JEP 158

Kirk Pepperdine kirk at kodewerk.com
Tue Jul 10 15:16:09 UTC 2012


Hi Staffan,

I've noticed that the specification has been updated but still contains the hierarchical level system.  Is it your intention to maintain level in the specification?

Regards,
Kirk

On 2012-06-20, at 12:50 PM, Staffan Larsen wrote:

> Hi,
> 
> Thanks for the feedback! 
> 
> It is going to be hard to find the right balance between a system that provides great power and one that is simple to use and to implement. In general, I will lean more towards making it simple, but I want to make sure we cover the major use cases as well.
> 
> It looks like there are three possible ways to select log messages being discussed here. I'd like to discuss how to solve your problem for each one.
> 
> 1) Selection based on component/level. (This is what is described in the JEP.)
> In this case we can have any number of components. So we can have gc and tenuring as different component. They will each have a level associated with them. However there is no relationship between the gc and the tenuring component, so to enable both you need to say -Xverbose:gc,tenuring. To only enable tenuring you can say -Xverbose:tenuring. To enable all gc messages, except tenuring you say -Xverbose:gc.
> 
> 2) Selection based on component/level where the component is a hierarchy.
> In this case the different steps in the hierarchy can have different levels associated with them, but if there is no explicit level associated, the parent level will be used. So to enable both tenuring and gc you would say -Xverbose:gc. To enable only gc you would say -Xverbose:gc,gc.tenuring=none (I made up the 'none' level). To enable only tenuring you would say -Xverbose:gc.tenuring.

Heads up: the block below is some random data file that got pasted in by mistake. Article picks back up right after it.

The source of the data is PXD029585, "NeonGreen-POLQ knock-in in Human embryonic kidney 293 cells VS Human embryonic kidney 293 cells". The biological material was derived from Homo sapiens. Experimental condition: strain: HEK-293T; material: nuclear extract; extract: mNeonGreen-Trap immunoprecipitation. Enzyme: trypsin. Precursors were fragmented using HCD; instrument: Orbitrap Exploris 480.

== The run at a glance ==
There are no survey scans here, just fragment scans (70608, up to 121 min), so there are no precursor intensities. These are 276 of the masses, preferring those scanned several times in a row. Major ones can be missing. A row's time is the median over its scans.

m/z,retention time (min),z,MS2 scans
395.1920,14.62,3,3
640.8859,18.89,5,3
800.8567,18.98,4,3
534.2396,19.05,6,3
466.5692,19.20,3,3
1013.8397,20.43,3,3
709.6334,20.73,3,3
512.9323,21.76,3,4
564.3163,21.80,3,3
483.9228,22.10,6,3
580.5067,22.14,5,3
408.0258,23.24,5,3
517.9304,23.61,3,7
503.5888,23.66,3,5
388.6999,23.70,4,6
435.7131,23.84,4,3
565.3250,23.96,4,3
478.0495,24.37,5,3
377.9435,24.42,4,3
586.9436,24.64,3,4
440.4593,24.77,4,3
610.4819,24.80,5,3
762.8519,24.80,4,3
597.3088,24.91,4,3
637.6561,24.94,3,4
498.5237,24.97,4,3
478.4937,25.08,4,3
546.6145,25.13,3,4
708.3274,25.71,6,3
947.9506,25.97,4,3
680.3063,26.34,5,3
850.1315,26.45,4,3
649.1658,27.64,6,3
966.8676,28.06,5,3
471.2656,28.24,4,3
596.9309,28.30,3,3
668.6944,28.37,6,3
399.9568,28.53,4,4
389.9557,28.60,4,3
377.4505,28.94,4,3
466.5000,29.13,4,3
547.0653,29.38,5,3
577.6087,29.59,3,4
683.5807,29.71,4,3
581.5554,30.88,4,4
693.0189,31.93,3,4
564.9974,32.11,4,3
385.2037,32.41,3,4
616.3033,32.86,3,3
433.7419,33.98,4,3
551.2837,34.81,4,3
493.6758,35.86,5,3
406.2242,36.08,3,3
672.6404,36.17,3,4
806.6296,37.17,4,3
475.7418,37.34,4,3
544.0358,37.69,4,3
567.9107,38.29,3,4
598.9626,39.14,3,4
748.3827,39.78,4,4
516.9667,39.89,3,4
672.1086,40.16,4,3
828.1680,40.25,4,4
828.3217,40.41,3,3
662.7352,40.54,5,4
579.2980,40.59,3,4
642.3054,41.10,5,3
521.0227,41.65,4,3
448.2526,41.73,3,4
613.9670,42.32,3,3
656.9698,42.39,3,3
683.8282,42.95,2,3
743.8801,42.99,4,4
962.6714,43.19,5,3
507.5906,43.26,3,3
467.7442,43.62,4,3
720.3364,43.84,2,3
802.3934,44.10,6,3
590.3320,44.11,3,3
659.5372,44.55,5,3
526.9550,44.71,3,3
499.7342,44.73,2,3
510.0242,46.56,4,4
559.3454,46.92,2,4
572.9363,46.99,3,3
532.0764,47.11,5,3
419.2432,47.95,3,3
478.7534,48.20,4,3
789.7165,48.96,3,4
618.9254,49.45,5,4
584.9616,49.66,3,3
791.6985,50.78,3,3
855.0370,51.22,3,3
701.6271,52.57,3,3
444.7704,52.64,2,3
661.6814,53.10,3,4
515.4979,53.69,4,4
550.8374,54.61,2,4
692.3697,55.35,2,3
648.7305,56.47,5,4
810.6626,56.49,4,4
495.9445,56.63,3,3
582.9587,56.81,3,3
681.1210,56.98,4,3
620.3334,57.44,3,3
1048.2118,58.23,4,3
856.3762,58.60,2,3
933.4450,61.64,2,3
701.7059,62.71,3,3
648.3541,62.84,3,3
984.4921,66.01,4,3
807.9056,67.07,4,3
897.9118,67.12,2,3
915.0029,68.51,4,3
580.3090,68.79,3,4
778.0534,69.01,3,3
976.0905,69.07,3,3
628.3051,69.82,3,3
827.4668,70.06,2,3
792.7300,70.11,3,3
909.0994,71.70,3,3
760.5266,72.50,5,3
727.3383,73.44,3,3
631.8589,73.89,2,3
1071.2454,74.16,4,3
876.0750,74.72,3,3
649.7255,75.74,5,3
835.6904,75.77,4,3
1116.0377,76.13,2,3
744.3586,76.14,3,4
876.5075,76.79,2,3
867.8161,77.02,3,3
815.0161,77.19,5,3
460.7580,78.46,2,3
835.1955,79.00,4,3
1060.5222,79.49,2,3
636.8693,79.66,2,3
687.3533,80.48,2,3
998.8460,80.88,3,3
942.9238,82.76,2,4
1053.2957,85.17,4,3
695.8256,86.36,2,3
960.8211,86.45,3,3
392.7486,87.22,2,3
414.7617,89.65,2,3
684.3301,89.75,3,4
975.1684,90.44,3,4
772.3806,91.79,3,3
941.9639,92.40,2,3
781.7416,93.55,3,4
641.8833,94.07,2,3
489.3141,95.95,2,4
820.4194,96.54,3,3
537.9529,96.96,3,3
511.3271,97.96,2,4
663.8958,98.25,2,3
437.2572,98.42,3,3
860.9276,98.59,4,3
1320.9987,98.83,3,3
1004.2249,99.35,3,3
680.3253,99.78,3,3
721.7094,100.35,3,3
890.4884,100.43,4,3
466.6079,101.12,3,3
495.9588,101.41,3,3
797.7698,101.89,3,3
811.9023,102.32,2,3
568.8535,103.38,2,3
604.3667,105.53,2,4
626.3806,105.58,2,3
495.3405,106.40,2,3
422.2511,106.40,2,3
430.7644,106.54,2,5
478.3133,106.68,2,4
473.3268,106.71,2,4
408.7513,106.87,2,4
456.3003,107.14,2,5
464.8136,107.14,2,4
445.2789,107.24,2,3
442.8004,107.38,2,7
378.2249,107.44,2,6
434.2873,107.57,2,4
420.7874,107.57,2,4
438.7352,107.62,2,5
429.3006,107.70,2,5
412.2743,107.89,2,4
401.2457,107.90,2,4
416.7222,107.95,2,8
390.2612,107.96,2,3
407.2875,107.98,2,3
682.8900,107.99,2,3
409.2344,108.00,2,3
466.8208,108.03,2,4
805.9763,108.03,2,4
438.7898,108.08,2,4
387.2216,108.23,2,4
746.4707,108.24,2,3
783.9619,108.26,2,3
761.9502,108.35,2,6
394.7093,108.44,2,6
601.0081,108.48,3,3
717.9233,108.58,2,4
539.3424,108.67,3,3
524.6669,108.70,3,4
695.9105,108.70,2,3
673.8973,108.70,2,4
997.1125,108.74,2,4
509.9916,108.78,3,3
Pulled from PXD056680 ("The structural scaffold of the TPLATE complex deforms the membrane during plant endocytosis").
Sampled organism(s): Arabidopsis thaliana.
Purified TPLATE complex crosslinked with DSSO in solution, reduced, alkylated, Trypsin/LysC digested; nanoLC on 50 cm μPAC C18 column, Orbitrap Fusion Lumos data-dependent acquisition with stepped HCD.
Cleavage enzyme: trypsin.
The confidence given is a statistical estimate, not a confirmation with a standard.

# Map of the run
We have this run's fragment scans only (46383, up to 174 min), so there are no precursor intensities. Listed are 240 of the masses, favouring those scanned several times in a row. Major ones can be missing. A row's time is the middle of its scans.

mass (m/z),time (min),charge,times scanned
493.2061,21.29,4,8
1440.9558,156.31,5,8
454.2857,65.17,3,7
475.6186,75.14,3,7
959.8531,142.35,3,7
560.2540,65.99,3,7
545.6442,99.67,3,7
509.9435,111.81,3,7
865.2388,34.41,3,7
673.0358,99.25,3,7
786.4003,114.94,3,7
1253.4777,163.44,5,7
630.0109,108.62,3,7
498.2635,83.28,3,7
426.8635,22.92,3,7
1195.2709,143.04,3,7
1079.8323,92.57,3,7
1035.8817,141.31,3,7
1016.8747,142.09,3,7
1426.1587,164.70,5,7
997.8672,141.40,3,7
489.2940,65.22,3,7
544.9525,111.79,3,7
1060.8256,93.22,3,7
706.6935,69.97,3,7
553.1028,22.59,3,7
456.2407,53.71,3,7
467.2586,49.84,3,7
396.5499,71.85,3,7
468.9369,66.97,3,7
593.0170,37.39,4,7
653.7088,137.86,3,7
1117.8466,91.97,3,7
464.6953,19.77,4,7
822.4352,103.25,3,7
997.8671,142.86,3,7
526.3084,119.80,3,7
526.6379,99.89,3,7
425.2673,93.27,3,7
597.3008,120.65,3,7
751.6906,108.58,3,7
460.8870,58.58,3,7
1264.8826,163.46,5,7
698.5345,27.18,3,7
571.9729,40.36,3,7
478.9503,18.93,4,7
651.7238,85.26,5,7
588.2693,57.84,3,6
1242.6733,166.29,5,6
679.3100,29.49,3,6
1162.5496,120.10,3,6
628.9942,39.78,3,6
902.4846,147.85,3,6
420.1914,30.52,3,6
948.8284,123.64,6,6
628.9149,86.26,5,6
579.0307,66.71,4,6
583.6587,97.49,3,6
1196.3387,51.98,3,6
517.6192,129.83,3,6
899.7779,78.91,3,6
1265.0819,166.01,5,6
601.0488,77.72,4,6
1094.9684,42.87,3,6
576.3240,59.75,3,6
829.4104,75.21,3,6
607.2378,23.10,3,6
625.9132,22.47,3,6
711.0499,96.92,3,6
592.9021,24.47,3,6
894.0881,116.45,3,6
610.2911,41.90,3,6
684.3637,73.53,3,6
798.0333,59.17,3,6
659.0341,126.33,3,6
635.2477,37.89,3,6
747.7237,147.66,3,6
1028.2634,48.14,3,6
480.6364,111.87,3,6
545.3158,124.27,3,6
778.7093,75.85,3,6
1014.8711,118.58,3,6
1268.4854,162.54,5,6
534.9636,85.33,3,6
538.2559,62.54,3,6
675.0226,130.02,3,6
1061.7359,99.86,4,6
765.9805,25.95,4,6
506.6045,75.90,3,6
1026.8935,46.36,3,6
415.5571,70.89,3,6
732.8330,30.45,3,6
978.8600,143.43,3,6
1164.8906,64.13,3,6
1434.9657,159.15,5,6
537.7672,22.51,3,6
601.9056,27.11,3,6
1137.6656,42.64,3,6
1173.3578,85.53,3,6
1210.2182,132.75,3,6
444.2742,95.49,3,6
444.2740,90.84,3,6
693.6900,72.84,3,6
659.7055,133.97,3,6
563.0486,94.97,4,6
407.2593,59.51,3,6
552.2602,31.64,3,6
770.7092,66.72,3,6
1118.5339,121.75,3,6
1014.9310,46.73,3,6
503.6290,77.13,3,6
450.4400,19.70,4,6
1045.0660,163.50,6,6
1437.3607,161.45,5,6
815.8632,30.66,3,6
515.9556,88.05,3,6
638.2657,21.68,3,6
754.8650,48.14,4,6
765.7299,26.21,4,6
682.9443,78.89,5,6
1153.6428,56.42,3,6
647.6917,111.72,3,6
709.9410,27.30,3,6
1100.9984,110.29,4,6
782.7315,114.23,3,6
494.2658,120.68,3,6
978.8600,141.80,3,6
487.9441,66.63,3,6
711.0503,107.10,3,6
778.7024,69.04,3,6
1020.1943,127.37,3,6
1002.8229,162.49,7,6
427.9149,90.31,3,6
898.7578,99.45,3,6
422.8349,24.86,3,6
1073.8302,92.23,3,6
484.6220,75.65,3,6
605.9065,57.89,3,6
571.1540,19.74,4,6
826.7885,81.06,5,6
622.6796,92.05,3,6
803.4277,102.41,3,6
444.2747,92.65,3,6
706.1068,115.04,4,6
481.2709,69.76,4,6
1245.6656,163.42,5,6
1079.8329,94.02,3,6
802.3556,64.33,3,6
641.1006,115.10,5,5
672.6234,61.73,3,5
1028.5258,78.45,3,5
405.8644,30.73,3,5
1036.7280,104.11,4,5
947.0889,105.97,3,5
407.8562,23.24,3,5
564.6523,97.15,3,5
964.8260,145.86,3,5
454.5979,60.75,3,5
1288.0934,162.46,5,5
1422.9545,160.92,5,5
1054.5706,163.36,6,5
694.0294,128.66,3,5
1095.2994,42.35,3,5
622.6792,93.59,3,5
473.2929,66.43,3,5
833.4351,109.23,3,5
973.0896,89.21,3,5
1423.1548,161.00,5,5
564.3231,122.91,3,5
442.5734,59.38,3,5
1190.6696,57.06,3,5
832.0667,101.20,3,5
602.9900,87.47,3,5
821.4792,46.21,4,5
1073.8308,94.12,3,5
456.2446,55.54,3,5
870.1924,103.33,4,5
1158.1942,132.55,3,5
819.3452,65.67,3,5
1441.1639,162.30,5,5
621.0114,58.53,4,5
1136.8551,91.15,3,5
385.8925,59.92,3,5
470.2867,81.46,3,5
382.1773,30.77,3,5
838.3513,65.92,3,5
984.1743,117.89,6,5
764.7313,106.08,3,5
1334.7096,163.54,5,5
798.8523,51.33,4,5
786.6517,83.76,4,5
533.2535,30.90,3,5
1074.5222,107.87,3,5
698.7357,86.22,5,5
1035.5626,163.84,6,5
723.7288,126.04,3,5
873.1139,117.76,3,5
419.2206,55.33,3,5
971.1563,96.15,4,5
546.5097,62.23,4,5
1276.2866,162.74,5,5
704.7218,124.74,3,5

> 
> 3) Selection based on tags. 
> In this case log messages are associated with a set of tags instead of a component/level tuple. You select messages by specifying tags you want to see. I imagine that in this case the tenuring messages would be tagged with both the gc and the tenuring tags, but that there would be other messages tagged with gc only. To enable gc and tenuring you would say -Xverbose:gc,tenuring. To enable all gc messages you say -Xverbose:gc. There is no way to see only gc messages without seeing the tenuring messages.
> 
> Is this a fair description of the different ways? I'm especially interested in the last one - I'm not sure I captured your idea correctly there.
> 
> Thanks,
> /Staffan
> 
> 
> On 20 jun 2012, at 09:32, Jesper Wilhelmsson wrote:
> 
>> Hi Kirk,
>> 
>> I'm CC'ing serviceability on this since this is really their JEP and discussions around it should go on the serviceability list, even though it seems you are mainly interested in GC logging at this point.
>> 
>> I understand what you want and I see that the logging level won't help us get there. I don't agree that the logging we have today can't fit nicely into a hierarchical scheme though, it just needs to be more fine grained to achieve what you want.
>> 
>> We can be pretty generous with modules and in principal have one module for each verbose flag that exists today. Personally I don't think that is a good idea, but it certainly is possible. I would rather like to propose a different solution.
>> 
>> How about we have a gc module that can be filtered based on different sub modules. The sub modules could be fairly close to the existing verbose flags that exists today if that turns out to be a good way to divide information. It could look like this
>> 
>> -Xverbose:gc=info,gc.tenuring=debug
>> 
>> to set regular gc verbose to info level (I would say that is close to PrintGC) and turn on more detailed logging for tenuring. Or
>> 
>> -Xverbose:gc.tenuring
>> 
>> that could be equal to what that flag prints today. Let's see what the serviceability team thinks since they are the ones who will actually implement this in the end.